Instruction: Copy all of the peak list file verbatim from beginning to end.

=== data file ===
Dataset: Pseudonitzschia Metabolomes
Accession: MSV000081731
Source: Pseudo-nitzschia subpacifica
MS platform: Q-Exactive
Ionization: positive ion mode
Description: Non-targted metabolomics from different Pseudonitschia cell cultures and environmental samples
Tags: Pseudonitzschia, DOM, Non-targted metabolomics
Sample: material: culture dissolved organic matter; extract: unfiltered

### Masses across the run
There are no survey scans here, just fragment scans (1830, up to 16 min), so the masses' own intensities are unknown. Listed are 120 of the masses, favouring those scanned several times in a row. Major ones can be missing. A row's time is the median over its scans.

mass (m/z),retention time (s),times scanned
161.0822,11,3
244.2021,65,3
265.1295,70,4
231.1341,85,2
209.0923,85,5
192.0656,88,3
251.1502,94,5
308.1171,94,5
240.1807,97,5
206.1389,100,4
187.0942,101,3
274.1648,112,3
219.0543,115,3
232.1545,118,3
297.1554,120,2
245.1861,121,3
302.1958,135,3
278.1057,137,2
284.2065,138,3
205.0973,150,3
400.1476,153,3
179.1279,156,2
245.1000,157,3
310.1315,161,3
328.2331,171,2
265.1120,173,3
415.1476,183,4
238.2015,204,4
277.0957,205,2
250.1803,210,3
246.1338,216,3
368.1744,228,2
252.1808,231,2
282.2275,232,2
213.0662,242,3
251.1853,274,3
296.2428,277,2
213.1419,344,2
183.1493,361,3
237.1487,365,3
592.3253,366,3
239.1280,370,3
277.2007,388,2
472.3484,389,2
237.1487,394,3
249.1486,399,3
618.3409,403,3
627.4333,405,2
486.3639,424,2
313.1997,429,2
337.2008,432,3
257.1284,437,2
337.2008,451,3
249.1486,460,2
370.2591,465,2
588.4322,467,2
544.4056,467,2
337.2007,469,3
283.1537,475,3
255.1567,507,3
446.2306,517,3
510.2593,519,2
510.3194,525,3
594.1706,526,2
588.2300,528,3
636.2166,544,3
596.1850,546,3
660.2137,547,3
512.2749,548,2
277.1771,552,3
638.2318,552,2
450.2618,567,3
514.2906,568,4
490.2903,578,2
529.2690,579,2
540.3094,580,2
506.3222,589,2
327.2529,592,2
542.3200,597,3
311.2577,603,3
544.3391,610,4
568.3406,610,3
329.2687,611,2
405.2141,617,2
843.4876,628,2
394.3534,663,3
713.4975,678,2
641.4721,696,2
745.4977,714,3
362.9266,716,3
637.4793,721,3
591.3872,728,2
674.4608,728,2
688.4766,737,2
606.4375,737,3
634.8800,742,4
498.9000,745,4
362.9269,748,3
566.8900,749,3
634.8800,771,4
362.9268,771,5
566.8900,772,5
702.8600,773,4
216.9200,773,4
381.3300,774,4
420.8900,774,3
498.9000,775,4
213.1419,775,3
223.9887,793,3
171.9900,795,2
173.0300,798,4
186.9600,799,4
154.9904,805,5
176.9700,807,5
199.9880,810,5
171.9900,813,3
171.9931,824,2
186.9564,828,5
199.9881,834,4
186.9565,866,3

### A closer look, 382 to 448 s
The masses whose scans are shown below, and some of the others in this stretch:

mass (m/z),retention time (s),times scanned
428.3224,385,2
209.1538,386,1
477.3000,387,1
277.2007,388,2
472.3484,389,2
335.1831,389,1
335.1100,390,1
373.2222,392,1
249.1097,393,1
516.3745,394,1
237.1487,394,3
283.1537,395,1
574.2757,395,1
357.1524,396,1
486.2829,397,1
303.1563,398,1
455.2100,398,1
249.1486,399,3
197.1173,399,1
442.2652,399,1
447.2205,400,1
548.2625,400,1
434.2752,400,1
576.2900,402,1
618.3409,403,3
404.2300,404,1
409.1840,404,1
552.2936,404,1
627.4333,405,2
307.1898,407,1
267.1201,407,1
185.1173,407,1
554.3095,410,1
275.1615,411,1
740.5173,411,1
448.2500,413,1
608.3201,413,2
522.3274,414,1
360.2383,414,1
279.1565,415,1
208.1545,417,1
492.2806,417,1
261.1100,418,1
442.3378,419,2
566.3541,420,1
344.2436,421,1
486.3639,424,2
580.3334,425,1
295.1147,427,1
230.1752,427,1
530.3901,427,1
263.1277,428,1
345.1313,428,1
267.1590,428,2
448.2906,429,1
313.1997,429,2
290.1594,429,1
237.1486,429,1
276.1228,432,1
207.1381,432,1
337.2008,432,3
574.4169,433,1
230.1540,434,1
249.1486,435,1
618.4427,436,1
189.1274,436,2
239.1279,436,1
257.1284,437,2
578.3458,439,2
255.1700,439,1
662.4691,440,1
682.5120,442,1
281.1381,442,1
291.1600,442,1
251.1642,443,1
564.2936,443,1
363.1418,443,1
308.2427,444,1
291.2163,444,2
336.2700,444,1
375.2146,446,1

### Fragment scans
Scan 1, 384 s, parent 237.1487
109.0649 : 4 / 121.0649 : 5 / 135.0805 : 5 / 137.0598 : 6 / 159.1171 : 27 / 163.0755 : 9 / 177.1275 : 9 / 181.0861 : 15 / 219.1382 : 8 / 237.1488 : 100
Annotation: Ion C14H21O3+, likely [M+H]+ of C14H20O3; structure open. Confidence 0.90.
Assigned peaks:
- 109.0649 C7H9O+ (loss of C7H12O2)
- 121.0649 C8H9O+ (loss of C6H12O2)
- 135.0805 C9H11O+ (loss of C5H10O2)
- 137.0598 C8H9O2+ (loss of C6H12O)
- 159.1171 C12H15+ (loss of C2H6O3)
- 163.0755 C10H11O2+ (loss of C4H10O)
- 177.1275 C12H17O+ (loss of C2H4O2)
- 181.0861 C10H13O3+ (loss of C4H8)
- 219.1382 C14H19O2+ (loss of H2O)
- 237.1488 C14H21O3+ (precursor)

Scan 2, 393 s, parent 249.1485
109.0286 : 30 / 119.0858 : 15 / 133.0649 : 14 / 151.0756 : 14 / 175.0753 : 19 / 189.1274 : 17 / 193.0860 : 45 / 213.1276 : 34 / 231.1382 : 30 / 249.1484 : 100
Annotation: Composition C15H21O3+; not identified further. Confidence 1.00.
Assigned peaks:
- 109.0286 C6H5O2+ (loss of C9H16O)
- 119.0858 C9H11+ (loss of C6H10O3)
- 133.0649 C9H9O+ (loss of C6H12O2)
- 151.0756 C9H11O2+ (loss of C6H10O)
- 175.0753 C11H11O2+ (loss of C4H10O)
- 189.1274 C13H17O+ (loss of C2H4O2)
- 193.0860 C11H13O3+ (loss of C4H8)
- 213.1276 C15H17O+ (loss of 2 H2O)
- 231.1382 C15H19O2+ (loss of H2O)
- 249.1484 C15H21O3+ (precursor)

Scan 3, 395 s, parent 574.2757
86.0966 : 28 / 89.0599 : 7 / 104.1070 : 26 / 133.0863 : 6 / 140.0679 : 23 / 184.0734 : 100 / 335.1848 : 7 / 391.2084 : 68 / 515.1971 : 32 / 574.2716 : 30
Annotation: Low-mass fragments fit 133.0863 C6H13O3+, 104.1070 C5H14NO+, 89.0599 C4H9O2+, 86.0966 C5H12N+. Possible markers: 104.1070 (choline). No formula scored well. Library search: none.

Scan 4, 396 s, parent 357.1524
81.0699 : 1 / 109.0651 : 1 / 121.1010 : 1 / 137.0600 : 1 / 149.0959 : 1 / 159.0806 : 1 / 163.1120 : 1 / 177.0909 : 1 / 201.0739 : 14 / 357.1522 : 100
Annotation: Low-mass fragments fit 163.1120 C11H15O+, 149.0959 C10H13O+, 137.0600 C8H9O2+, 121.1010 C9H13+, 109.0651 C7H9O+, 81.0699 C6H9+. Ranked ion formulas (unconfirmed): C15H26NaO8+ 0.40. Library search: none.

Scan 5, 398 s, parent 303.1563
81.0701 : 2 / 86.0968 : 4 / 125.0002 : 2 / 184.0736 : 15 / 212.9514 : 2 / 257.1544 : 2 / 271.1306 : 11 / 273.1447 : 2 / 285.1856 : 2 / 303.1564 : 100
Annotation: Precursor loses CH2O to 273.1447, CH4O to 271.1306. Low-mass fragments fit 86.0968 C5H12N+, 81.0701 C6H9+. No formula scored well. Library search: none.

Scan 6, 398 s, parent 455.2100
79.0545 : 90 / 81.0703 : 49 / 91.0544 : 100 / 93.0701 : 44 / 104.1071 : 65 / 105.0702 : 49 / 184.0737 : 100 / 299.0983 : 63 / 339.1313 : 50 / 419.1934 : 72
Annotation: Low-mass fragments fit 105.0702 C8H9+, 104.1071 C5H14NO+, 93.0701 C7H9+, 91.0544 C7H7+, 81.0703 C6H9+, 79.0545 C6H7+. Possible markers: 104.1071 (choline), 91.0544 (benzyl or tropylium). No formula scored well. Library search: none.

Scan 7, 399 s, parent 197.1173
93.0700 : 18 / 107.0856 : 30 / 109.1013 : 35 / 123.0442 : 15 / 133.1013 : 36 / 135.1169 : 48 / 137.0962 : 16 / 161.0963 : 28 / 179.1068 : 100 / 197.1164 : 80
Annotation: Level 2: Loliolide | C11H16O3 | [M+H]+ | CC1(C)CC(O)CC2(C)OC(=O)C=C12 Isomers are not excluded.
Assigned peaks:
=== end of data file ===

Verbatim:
Dataset: Pseudonitzschia Metabolomes
Accession: MSV000081731
Source: Pseudo-nitzschia subpacifica
MS platform: Q-Exactive
Ionization: positive ion mode
Description: Non-targted metabolomics from different Pseudonitschia cell cultures and environmental samples
Tags: Pseudonitzschia, DOM, Non-targted metabolomics
Sample: material: culture dissolved organic matter; extract: unfiltered

### Masses across the run
There are no survey scans here, just fragment scans (1830, up to 16 min), so the masses' own intensities are unknown. Listed are 120 of the masses, favouring those scanned several times in a row. Major ones can be missing. A row's time is the median over its scans.

mass (m/z),retention time (s),times scanned
161.0822,11,3
244.2021,65,3
265.1295,70,4
231.1341,85,2
209.0923,85,5
192.0656,88,3
251.1502,94,5
308.1171,94,5
240.1807,97,5
206.1389,100,4
187.0942,101,3
274.1648,112,3
219.0543,115,3
232.1545,118,3
297.1554,120,2
245.1861,121,3
302.1958,135,3
278.1057,137,2
284.2065,138,3
205.0973,150,3
400.1476,153,3
179.1279,156,2
245.1000,157,3
310.1315,161,3
328.2331,171,2
265.1120,173,3
415.1476,183,4
238.2015,204,4
277.0957,205,2
250.1803,210,3
246.1338,216,3
368.1744,228,2
252.1808,231,2
282.2275,232,2
213.0662,242,3
251.1853,274,3
296.2428,277,2
213.1419,344,2
183.1493,361,3
237.1487,365,3
592.3253,366,3
239.1280,370,3
277.2007,388,2
472.3484,389,2
237.1487,394,3
249.1486,399,3
618.3409,403,3
627.4333,405,2
486.3639,424,2
313.1997,429,2
337.2008,432,3
257.1284,437,2
337.2008,451,3
249.1486,460,2
370.2591,465,2
588.4322,467,2
544.4056,467,2
337.2007,469,3
283.1537,475,3
255.1567,507,3
446.2306,517,3
510.2593,519,2
510.3194,525,3
594.1706,526,2
588.2300,528,3
636.2166,544,3
596.1850,546,3
660.2137,547,3
512.2749,548,2
277.1771,552,3
638.2318,552,2
450.2618,567,3
514.2906,568,4
490.2903,578,2
529.2690,579,2
540.3094,580,2
506.3222,589,2
327.2529,592,2
542.3200,597,3
311.2577,603,3
544.3391,610,4
568.3406,610,3
329.2687,611,2
405.2141,617,2
843.4876,628,2
394.3534,663,3
713.4975,678,2
641.4721,696,2
745.4977,714,3
362.9266,716,3
637.4793,721,3
591.3872,728,2
674.4608,728,2
688.4766,737,2
606.4375,737,3
634.8800,742,4
498.9000,745,4
362.9269,748,3
566.8900,749,3
634.8800,771,4
362.9268,771,5
566.8900,772,5
702.8600,773,4
216.9200,773,4
381.3300,774,4
420.8900,774,3
498.9000,775,4
213.1419,775,3
223.9887,793,3
171.9900,795,2
173.0300,798,4
186.9600,799,4
154.9904,805,5
176.9700,807,5
199.9880,810,5
171.9900,813,3
171.9931,824,2
186.9564,828,5
199.9881,834,4
186.9565,866,3

### A closer look, 382 to 448 s
The masses whose scans are shown below, and some of the others in this stretch:

mass (m/z),retention time (s),times scanned
428.3224,385,2
209.1538,386,1
477.3000,387,1
277.2007,388,2
472.3484,389,2
335.1831,389,1
335.1100,390,1
373.2222,392,1
249.1097,393,1
516.3745,394,1
237.1487,394,3
283.1537,395,1
574.2757,395,1
357.1524,396,1
486.2829,397,1
303.1563,398,1
455.2100,398,1
249.1486,399,3
197.1173,399,1
442.2652,399,1
447.2205,400,1
548.2625,400,1
434.2752,400,1
576.2900,402,1
618.3409,403,3
404.2300,404,1
409.1840,404,1
552.2936,404,1
627.4333,405,2
307.1898,407,1
267.1201,407,1
185.1173,407,1
554.3095,410,1
275.1615,411,1
740.5173,411,1
448.2500,413,1
608.3201,413,2
522.3274,414,1
360.2383,414,1
279.1565,415,1
208.1545,417,1
492.2806,417,1
261.1100,418,1
442.3378,419,2
566.3541,420,1
344.2436,421,1
486.3639,424,2
580.3334,425,1
295.1147,427,1
230.1752,427,1
530.3901,427,1
263.1277,428,1
345.1313,428,1
267.1590,428,2
448.2906,429,1
313.1997,429,2
290.1594,429,1
237.1486,429,1
276.1228,432,1
207.1381,432,1
337.2008,432,3
574.4169,433,1
230.1540,434,1
249.1486,435,1
618.4427,436,1
189.1274,436,2
239.1279,436,1
257.1284,437,2
578.3458,439,2
255.1700,439,1
662.4691,440,1
682.5120,442,1
281.1381,442,1
291.1600,442,1
251.1642,443,1
564.2936,443,1
363.1418,443,1
308.2427,444,1
291.2163,444,2
336.2700,444,1
375.2146,446,1

### Fragment scans
Scan 1, 384 s, parent 237.1487
109.0649 : 4 / 121.0649 : 5 / 135.0805 : 5 / 137.0598 : 6 / 159.1171 : 27 / 163.0755 : 9 / 177.1275 : 9 / 181.0861 : 15 / 219.1382 : 8 / 237.1488 : 100
Annotation: Ion C14H21O3+, likely [M+H]+ of C14H20O3; structure open. Confidence 0.90.
Assigned peaks:
- 109.0649 C7H9O+ (loss of C7H12O2)
- 121.0649 C8H9O+ (loss of C6H12O2)
- 135.0805 C9H11O+ (loss of C5H10O2)
- 137.0598 C8H9O2+ (loss of C6H12O)
- 159.1171 C12H15+ (loss of C2H6O3)
- 163.0755 C10H11O2+ (loss of C4H10O)
- 177.1275 C12H17O+ (loss of C2H4O2)
- 181.0861 C10H13O3+ (loss of C4H8)
- 219.1382 C14H19O2+ (loss of H2O)
- 237.1488 C14H21O3+ (precursor)

Scan 2, 393 s, parent 249.1485
109.0286 : 30 / 119.0858 : 15 / 133.0649 : 14 / 151.0756 : 14 / 175.0753 : 19 / 189.1274 : 17 / 193.0860 : 45 / 213.1276 : 34 / 231.1382 : 30 / 249.1484 : 100
Annotation: Composition C15H21O3+; not identified further. Confidence 1.00.
Assigned peaks:
- 109.0286 C6H5O2+ (loss of C9H16O)
- 119.0858 C9H11+ (loss of C6H10O3)
- 133.0649 C9H9O+ (loss of C6H12O2)
- 151.0756 C9H11O2+ (loss of C6H10O)
- 175.0753 C11H11O2+ (loss of C4H10O)
- 189.1274 C13H17O+ (loss of C2H4O2)
- 193.0860 C11H13O3+ (loss of C4H8)
- 213.1276 C15H17O+ (loss of 2 H2O)
- 231.1382 C15H19O2+ (loss of H2O)
- 249.1484 C15H21O3+ (precursor)

Scan 3, 395 s, parent 574.2757
86.0966 : 28 / 89.0599 : 7 / 104.1070 : 26 / 133.0863 : 6 / 140.0679 : 23 / 184.0734 : 100 / 335.1848 : 7 / 391.2084 : 68 / 515.1971 : 32 / 574.2716 : 30
Annotation: Low-mass fragments fit 133.0863 C6H13O3+, 104.1070 C5H14NO+, 89.0599 C4H9O2+, 86.0966 C5H12N+. Possible markers: 104.1070 (choline). No formula scored well. Library search: none.

Scan 4, 396 s, parent 357.1524
81.0699 : 1 / 109.0651 : 1 / 121.1010 : 1 / 137.0600 : 1 / 149.0959 : 1 / 159.0806 : 1 / 163.1120 : 1 / 177.0909 : 1 / 201.0739 : 14 / 357.1522 : 100
Annotation: Low-mass fragments fit 163.1120 C11H15O+, 149.0959 C10H13O+, 137.0600 C8H9O2+, 121.1010 C9H13+, 109.0651 C7H9O+, 81.0699 C6H9+. Ranked ion formulas (unconfirmed): C15H26NaO8+ 0.40. Library search: none.

Scan 5, 398 s, parent 303.1563
81.0701 : 2 / 86.0968 : 4 / 125.0002 : 2 / 184.0736 : 15 / 212.9514 : 2 / 257.1544 : 2 / 271.1306 : 11 / 273.1447 : 2 / 285.1856 : 2 / 303.1564 : 100
Annotation: Precursor loses CH2O to 273.1447, CH4O to 271.1306. Low-mass fragments fit 86.0968 C5H12N+, 81.0701 C6H9+. No formula scored well. Library search: none.

Scan 6, 398 s, parent 455.2100
79.0545 : 90 / 81.0703 : 49 / 91.0544 : 100 / 93.0701 : 44 / 104.1071 : 65 / 105.0702 : 49 / 184.0737 : 100 / 299.0983 : 63 / 339.1313 : 50 / 419.1934 : 72
Annotation: Low-mass fragments fit 105.0702 C8H9+, 104.1071 C5H14NO+, 93.0701 C7H9+, 91.0544 C7H7+, 81.0703 C6H9+, 79.0545 C6H7+. Possible markers: 104.1071 (choline), 91.0544 (benzyl or tropylium). No formula scored well. Library search: none.

Scan 7, 399 s, parent 197.1173
93.0700 : 18 / 107.0856 : 30 / 109.1013 : 35 / 123.0442 : 15 / 133.1013 : 36 / 135.1169 : 48 / 137.0962 : 16 / 161.0963 : 28 / 179.1068 : 100 / 197.1164 : 80
Annotation: Level 2: Loliolide | C11H16O3 | [M+H]+ | CC1(C)CC(O)CC2(C)OC(=O)C=C12 Isomers are not excluded.
Assigned peaks: